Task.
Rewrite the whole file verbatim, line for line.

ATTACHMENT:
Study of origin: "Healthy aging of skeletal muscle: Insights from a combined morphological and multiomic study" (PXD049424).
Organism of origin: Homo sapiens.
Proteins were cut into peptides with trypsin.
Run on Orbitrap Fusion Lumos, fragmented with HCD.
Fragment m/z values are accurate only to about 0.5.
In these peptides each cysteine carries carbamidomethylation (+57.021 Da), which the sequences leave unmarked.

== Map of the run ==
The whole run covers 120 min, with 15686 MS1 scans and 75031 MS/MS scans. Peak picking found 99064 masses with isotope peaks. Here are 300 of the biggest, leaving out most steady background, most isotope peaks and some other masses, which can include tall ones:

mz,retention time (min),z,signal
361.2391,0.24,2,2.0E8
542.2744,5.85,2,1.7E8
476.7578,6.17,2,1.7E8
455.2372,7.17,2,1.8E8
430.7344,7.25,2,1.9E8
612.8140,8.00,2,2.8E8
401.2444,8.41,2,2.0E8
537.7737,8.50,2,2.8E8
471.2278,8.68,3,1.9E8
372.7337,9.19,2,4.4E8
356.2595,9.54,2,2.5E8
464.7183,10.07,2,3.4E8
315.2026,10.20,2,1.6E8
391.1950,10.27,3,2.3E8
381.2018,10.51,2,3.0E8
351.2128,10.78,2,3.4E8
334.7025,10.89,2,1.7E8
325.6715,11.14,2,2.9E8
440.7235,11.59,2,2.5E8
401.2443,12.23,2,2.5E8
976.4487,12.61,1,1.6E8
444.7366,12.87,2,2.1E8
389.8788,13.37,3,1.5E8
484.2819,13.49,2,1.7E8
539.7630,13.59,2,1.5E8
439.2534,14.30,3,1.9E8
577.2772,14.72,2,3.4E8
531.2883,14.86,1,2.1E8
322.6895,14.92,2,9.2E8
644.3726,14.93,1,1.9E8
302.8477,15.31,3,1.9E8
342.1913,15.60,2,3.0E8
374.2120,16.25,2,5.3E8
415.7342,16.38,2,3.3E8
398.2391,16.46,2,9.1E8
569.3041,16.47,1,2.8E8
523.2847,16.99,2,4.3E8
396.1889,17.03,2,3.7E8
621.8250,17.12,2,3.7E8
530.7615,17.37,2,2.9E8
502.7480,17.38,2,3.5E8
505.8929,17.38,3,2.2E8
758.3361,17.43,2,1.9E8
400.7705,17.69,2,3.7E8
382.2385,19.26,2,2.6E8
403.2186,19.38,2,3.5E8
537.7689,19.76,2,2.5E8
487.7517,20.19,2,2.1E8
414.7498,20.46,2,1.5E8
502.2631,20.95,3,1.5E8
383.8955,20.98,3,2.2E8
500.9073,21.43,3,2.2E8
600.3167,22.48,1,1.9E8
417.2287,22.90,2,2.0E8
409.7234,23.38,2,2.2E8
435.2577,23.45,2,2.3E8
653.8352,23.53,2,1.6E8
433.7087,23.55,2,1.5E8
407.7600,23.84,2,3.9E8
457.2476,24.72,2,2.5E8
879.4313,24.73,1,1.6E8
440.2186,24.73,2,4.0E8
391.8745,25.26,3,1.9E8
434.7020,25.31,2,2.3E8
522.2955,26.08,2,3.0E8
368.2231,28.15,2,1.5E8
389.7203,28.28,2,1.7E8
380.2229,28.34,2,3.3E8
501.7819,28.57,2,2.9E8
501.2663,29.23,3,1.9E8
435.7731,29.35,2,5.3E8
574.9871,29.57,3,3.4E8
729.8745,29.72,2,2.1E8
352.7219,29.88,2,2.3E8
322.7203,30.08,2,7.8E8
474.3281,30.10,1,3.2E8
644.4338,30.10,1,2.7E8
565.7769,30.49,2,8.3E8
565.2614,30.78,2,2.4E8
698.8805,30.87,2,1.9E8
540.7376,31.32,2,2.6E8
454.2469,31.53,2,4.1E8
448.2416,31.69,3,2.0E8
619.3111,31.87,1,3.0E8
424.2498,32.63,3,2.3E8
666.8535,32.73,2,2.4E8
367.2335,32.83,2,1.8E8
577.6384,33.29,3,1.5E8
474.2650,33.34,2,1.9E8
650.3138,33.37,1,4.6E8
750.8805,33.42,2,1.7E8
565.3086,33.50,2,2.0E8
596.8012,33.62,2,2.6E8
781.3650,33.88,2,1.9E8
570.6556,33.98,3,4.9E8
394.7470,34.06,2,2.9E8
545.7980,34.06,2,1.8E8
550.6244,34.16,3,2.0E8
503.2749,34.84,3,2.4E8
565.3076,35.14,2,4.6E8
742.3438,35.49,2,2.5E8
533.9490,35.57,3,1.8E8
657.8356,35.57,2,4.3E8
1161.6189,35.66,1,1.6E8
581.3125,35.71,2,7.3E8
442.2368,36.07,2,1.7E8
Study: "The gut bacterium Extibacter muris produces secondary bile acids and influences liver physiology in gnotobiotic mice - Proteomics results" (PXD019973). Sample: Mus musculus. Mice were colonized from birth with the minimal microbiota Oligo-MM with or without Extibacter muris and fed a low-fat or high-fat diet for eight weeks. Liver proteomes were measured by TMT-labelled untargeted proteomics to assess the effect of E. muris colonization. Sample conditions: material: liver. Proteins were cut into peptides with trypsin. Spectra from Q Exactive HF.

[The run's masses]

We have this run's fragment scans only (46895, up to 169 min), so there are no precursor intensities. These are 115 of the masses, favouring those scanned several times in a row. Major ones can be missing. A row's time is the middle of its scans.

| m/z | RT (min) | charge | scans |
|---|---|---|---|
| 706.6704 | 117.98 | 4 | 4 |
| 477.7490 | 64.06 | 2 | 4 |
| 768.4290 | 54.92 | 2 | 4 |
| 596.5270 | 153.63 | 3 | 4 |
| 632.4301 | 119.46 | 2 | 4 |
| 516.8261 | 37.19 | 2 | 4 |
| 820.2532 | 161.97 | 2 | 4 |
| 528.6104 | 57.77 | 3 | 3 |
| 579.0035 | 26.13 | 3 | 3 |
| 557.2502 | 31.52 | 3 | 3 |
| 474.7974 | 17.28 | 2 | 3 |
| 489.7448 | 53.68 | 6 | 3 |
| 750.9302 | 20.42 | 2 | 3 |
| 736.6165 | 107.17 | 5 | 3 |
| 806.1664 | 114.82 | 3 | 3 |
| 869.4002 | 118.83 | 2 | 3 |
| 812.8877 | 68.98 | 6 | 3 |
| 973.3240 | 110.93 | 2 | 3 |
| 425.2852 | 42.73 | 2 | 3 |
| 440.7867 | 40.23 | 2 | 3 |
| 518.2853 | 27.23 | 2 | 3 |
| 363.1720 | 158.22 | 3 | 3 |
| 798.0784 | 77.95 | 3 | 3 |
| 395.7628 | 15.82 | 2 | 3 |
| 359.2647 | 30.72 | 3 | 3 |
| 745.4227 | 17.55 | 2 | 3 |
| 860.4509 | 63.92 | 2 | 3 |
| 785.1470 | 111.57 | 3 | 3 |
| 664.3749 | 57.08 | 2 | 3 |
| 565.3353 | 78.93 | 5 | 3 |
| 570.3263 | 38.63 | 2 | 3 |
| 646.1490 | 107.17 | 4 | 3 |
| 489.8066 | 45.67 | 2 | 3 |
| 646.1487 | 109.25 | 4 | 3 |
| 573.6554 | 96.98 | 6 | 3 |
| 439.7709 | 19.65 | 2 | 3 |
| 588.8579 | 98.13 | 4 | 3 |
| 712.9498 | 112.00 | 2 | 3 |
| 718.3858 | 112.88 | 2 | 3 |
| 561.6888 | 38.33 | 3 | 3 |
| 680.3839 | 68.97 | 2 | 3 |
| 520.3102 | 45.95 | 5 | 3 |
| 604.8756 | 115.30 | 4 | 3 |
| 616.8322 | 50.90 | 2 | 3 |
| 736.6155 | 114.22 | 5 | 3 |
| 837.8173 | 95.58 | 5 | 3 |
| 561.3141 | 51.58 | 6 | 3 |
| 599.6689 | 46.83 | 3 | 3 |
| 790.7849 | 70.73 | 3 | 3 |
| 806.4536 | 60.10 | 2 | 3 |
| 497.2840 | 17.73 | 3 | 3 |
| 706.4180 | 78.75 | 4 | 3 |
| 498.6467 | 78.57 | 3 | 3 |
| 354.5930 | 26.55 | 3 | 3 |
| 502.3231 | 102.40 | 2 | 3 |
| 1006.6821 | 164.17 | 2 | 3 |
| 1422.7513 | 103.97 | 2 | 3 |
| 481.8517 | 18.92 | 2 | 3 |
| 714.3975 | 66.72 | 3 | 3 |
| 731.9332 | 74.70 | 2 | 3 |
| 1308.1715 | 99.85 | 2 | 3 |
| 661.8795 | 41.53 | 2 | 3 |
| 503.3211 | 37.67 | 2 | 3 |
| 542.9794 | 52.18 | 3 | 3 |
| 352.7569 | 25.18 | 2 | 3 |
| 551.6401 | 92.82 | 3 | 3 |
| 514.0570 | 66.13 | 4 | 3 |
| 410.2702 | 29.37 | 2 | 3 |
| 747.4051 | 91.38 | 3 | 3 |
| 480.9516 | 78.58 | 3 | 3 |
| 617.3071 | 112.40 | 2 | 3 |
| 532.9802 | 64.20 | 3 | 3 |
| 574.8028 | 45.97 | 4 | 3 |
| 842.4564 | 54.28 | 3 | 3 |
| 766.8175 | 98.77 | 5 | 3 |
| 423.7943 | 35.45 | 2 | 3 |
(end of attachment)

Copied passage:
Study of origin: "Healthy aging of skeletal muscle: Insights from a combined morphological and multiomic study" (PXD049424).
Organism of origin: Homo sapiens.
Proteins were cut into peptides with trypsin.
Run on Orbitrap Fusion Lumos, fragmented with HCD.
Fragment m/z values are accurate only to about 0.5.
In these peptides each cysteine carries carbamidomethylation (+57.021 Da), which the sequences leave unmarked.

== Map of the run ==
The whole run covers 120 min, with 15686 MS1 scans and 75031 MS/MS scans. Peak picking found 99064 masses with isotope peaks. Here are 300 of the biggest, leaving out most steady background, most isotope peaks and some other masses, which can include tall ones:

mz,retention time (min),z,signal
361.2391,0.24,2,2.0E8
542.2744,5.85,2,1.7E8
476.7578,6.17,2,1.7E8
455.2372,7.17,2,1.8E8
430.7344,7.25,2,1.9E8
612.8140,8.00,2,2.8E8
401.2444,8.41,2,2.0E8
537.7737,8.50,2,2.8E8
471.2278,8.68,3,1.9E8
372.7337,9.19,2,4.4E8
356.2595,9.54,2,2.5E8
464.7183,10.07,2,3.4E8
315.2026,10.20,2,1.6E8
391.1950,10.27,3,2.3E8
381.2018,10.51,2,3.0E8
351.2128,10.78,2,3.4E8
334.7025,10.89,2,1.7E8
325.6715,11.14,2,2.9E8
440.7235,11.59,2,2.5E8
401.2443,12.23,2,2.5E8
976.4487,12.61,1,1.6E8
444.7366,12.87,2,2.1E8
389.8788,13.37,3,1.5E8
484.2819,13.49,2,1.7E8
539.7630,13.59,2,1.5E8
439.2534,14.30,3,1.9E8
577.2772,14.72,2,3.4E8
531.2883,14.86,1,2.1E8
322.6895,14.92,2,9.2E8
644.3726,14.93,1,1.9E8
302.8477,15.31,3,1.9E8
342.1913,15.60,2,3.0E8
374.2120,16.25,2,5.3E8
415.7342,16.38,2,3.3E8
398.2391,16.46,2,9.1E8
569.3041,16.47,1,2.8E8
523.2847,16.99,2,4.3E8
396.1889,17.03,2,3.7E8
621.8250,17.12,2,3.7E8
530.7615,17.37,2,2.9E8
502.7480,17.38,2,3.5E8
505.8929,17.38,3,2.2E8
758.3361,17.43,2,1.9E8
400.7705,17.69,2,3.7E8
382.2385,19.26,2,2.6E8
403.2186,19.38,2,3.5E8
537.7689,19.76,2,2.5E8
487.7517,20.19,2,2.1E8
414.7498,20.46,2,1.5E8
502.2631,20.95,3,1.5E8
383.8955,20.98,3,2.2E8
500.9073,21.43,3,2.2E8
600.3167,22.48,1,1.9E8
417.2287,22.90,2,2.0E8
409.7234,23.38,2,2.2E8
435.2577,23.45,2,2.3E8
653.8352,23.53,2,1.6E8
433.7087,23.55,2,1.5E8
407.7600,23.84,2,3.9E8
457.2476,24.72,2,2.5E8
879.4313,24.73,1,1.6E8
440.2186,24.73,2,4.0E8
391.8745,25.26,3,1.9E8
434.7020,25.31,2,2.3E8
522.2955,26.08,2,3.0E8
368.2231,28.15,2,1.5E8
389.7203,28.28,2,1.7E8
380.2229,28.34,2,3.3E8
501.7819,28.57,2,2.9E8
501.2663,29.23,3,1.9E8
435.7731,29.35,2,5.3E8
574.9871,29.57,3,3.4E8
729.8745,29.72,2,2.1E8
352.7219,29.88,2,2.3E8
322.7203,30.08,2,7.8E8
474.3281,30.10,1,3.2E8
644.4338,30.10,1,2.7E8
565.7769,30.49,2,8.3E8
565.2614,30.78,2,2.4E8
698.8805,30.87,2,1.9E8
540.7376,31.32,2,2.6E8
454.2469,31.53,2,4.1E8
448.2416,31.69,3,2.0E8
619.3111,31.87,1,3.0E8
424.2498,32.63,3,2.3E8
666.8535,32.73,2,2.4E8
367.2335,32.83,2,1.8E8
577.6384,33.29,3,1.5E8
474.2650,33.34,2,1.9E8
650.3138,33.37,1,4.6E8
750.8805,33.42,2,1.7E8
565.3086,33.50,2,2.0E8
596.8012,33.62,2,2.6E8
781.3650,33.88,2,1.9E8
570.6556,33.98,3,4.9E8
394.7470,34.06,2,2.9E8
545.7980,34.06,2,1.8E8
550.6244,34.16,3,2.0E8
503.2749,34.84,3,2.4E8
565.3076,35.14,2,4.6E8
742.3438,35.49,2,2.5E8
533.9490,35.57,3,1.8E8
657.8356,35.57,2,4.3E8
1161.6189,35.66,1,1.6E8
581.3125,35.71,2,7.3E8
442.2368,36.07,2,1.7E8
Study: "The gut bacterium Extibacter muris produces secondary bile acids and influences liver physiology in gnotobiotic mice - Proteomics results" (PXD019973). Sample: Mus musculus. Mice were colonized from birth with the minimal microbiota Oligo-MM with or without Extibacter muris and fed a low-fat or high-fat diet for eight weeks. Liver proteomes were measured by TMT-labelled untargeted proteomics to assess the effect of E. muris colonization. Sample conditions: material: liver. Proteins were cut into peptides with trypsin. Spectra from Q Exactive HF.

[The run's masses]

We have this run's fragment scans only (46895, up to 169 min), so there are no precursor intensities. These are 115 of the masses, favouring those scanned several times in a row. Major ones can be missing. A row's time is the middle of its scans.

| m/z | RT (min) | charge | scans |
|---|---|---|---|
| 706.6704 | 117.98 | 4 | 4 |
| 477.7490 | 64.06 | 2 | 4 |
| 768.4290 | 54.92 | 2 | 4 |
| 596.5270 | 153.63 | 3 | 4 |
| 632.4301 | 119.46 | 2 | 4 |
| 516.8261 | 37.19 | 2 | 4 |
| 820.2532 | 161.97 | 2 | 4 |
| 528.6104 | 57.77 | 3 | 3 |
| 579.0035 | 26.13 | 3 | 3 |
| 557.2502 | 31.52 | 3 | 3 |
| 474.7974 | 17.28 | 2 | 3 |
| 489.7448 | 53.68 | 6 | 3 |
| 750.9302 | 20.42 | 2 | 3 |
| 736.6165 | 107.17 | 5 | 3 |
| 806.1664 | 114.82 | 3 | 3 |
| 869.4002 | 118.83 | 2 | 3 |
| 812.8877 | 68.98 | 6 | 3 |
| 973.3240 | 110.93 | 2 | 3 |
| 425.2852 | 42.73 | 2 | 3 |
| 440.7867 | 40.23 | 2 | 3 |
| 518.2853 | 27.23 | 2 | 3 |
| 363.1720 | 158.22 | 3 | 3 |
| 798.0784 | 77.95 | 3 | 3 |
| 395.7628 | 15.82 | 2 | 3 |
| 359.2647 | 30.72 | 3 | 3 |
| 745.4227 | 17.55 | 2 | 3 |
| 860.4509 | 63.92 | 2 | 3 |
| 785.1470 | 111.57 | 3 | 3 |
| 664.3749 | 57.08 | 2 | 3 |
| 565.3353 | 78.93 | 5 | 3 |
| 570.3263 | 38.63 | 2 | 3 |
| 646.1490 | 107.17 | 4 | 3 |
| 489.8066 | 45.67 | 2 | 3 |
| 646.1487 | 109.25 | 4 | 3 |
| 573.6554 | 96.98 | 6 | 3 |
| 439.7709 | 19.65 | 2 | 3 |
| 588.8579 | 98.13 | 4 | 3 |
| 712.9498 | 112.00 | 2 | 3 |
| 718.3858 | 112.88 | 2 | 3 |
| 561.6888 | 38.33 | 3 | 3 |
| 680.3839 | 68.97 | 2 | 3 |
| 520.3102 | 45.95 | 5 | 3 |
| 604.8756 | 115.30 | 4 | 3 |
| 616.8322 | 50.90 | 2 | 3 |
| 736.6155 | 114.22 | 5 | 3 |
| 837.8173 | 95.58 | 5 | 3 |
| 561.3141 | 51.58 | 6 | 3 |
| 599.6689 | 46.83 | 3 | 3 |
| 790.7849 | 70.73 | 3 | 3 |
| 806.4536 | 60.10 | 2 | 3 |
| 497.2840 | 17.73 | 3 | 3 |
| 706.4180 | 78.75 | 4 | 3 |
| 498.6467 | 78.57 | 3 | 3 |
| 354.5930 | 26.55 | 3 | 3 |
| 502.3231 | 102.40 | 2 | 3 |
| 1006.6821 | 164.17 | 2 | 3 |
| 1422.7513 | 103.97 | 2 | 3 |
| 481.8517 | 18.92 | 2 | 3 |
| 714.3975 | 66.72 | 3 | 3 |
| 731.9332 | 74.70 | 2 | 3 |
| 1308.1715 | 99.85 | 2 | 3 |
| 661.8795 | 41.53 | 2 | 3 |
| 503.3211 | 37.67 | 2 | 3 |
| 542.9794 | 52.18 | 3 | 3 |
| 352.7569 | 25.18 | 2 | 3 |
| 551.6401 | 92.82 | 3 | 3 |
| 514.0570 | 66.13 | 4 | 3 |
| 410.2702 | 29.37 | 2 | 3 |
| 747.4051 | 91.38 | 3 | 3 |
| 480.9516 | 78.58 | 3 | 3 |
| 617.3071 | 112.40 | 2 | 3 |
| 532.9802 | 64.20 | 3 | 3 |
| 574.8028 | 45.97 | 4 | 3 |
| 842.4564 | 54.28 | 3 | 3 |
| 766.8175 | 98.77 | 5 | 3 |
| 423.7943 | 35.45 | 2 | 3 |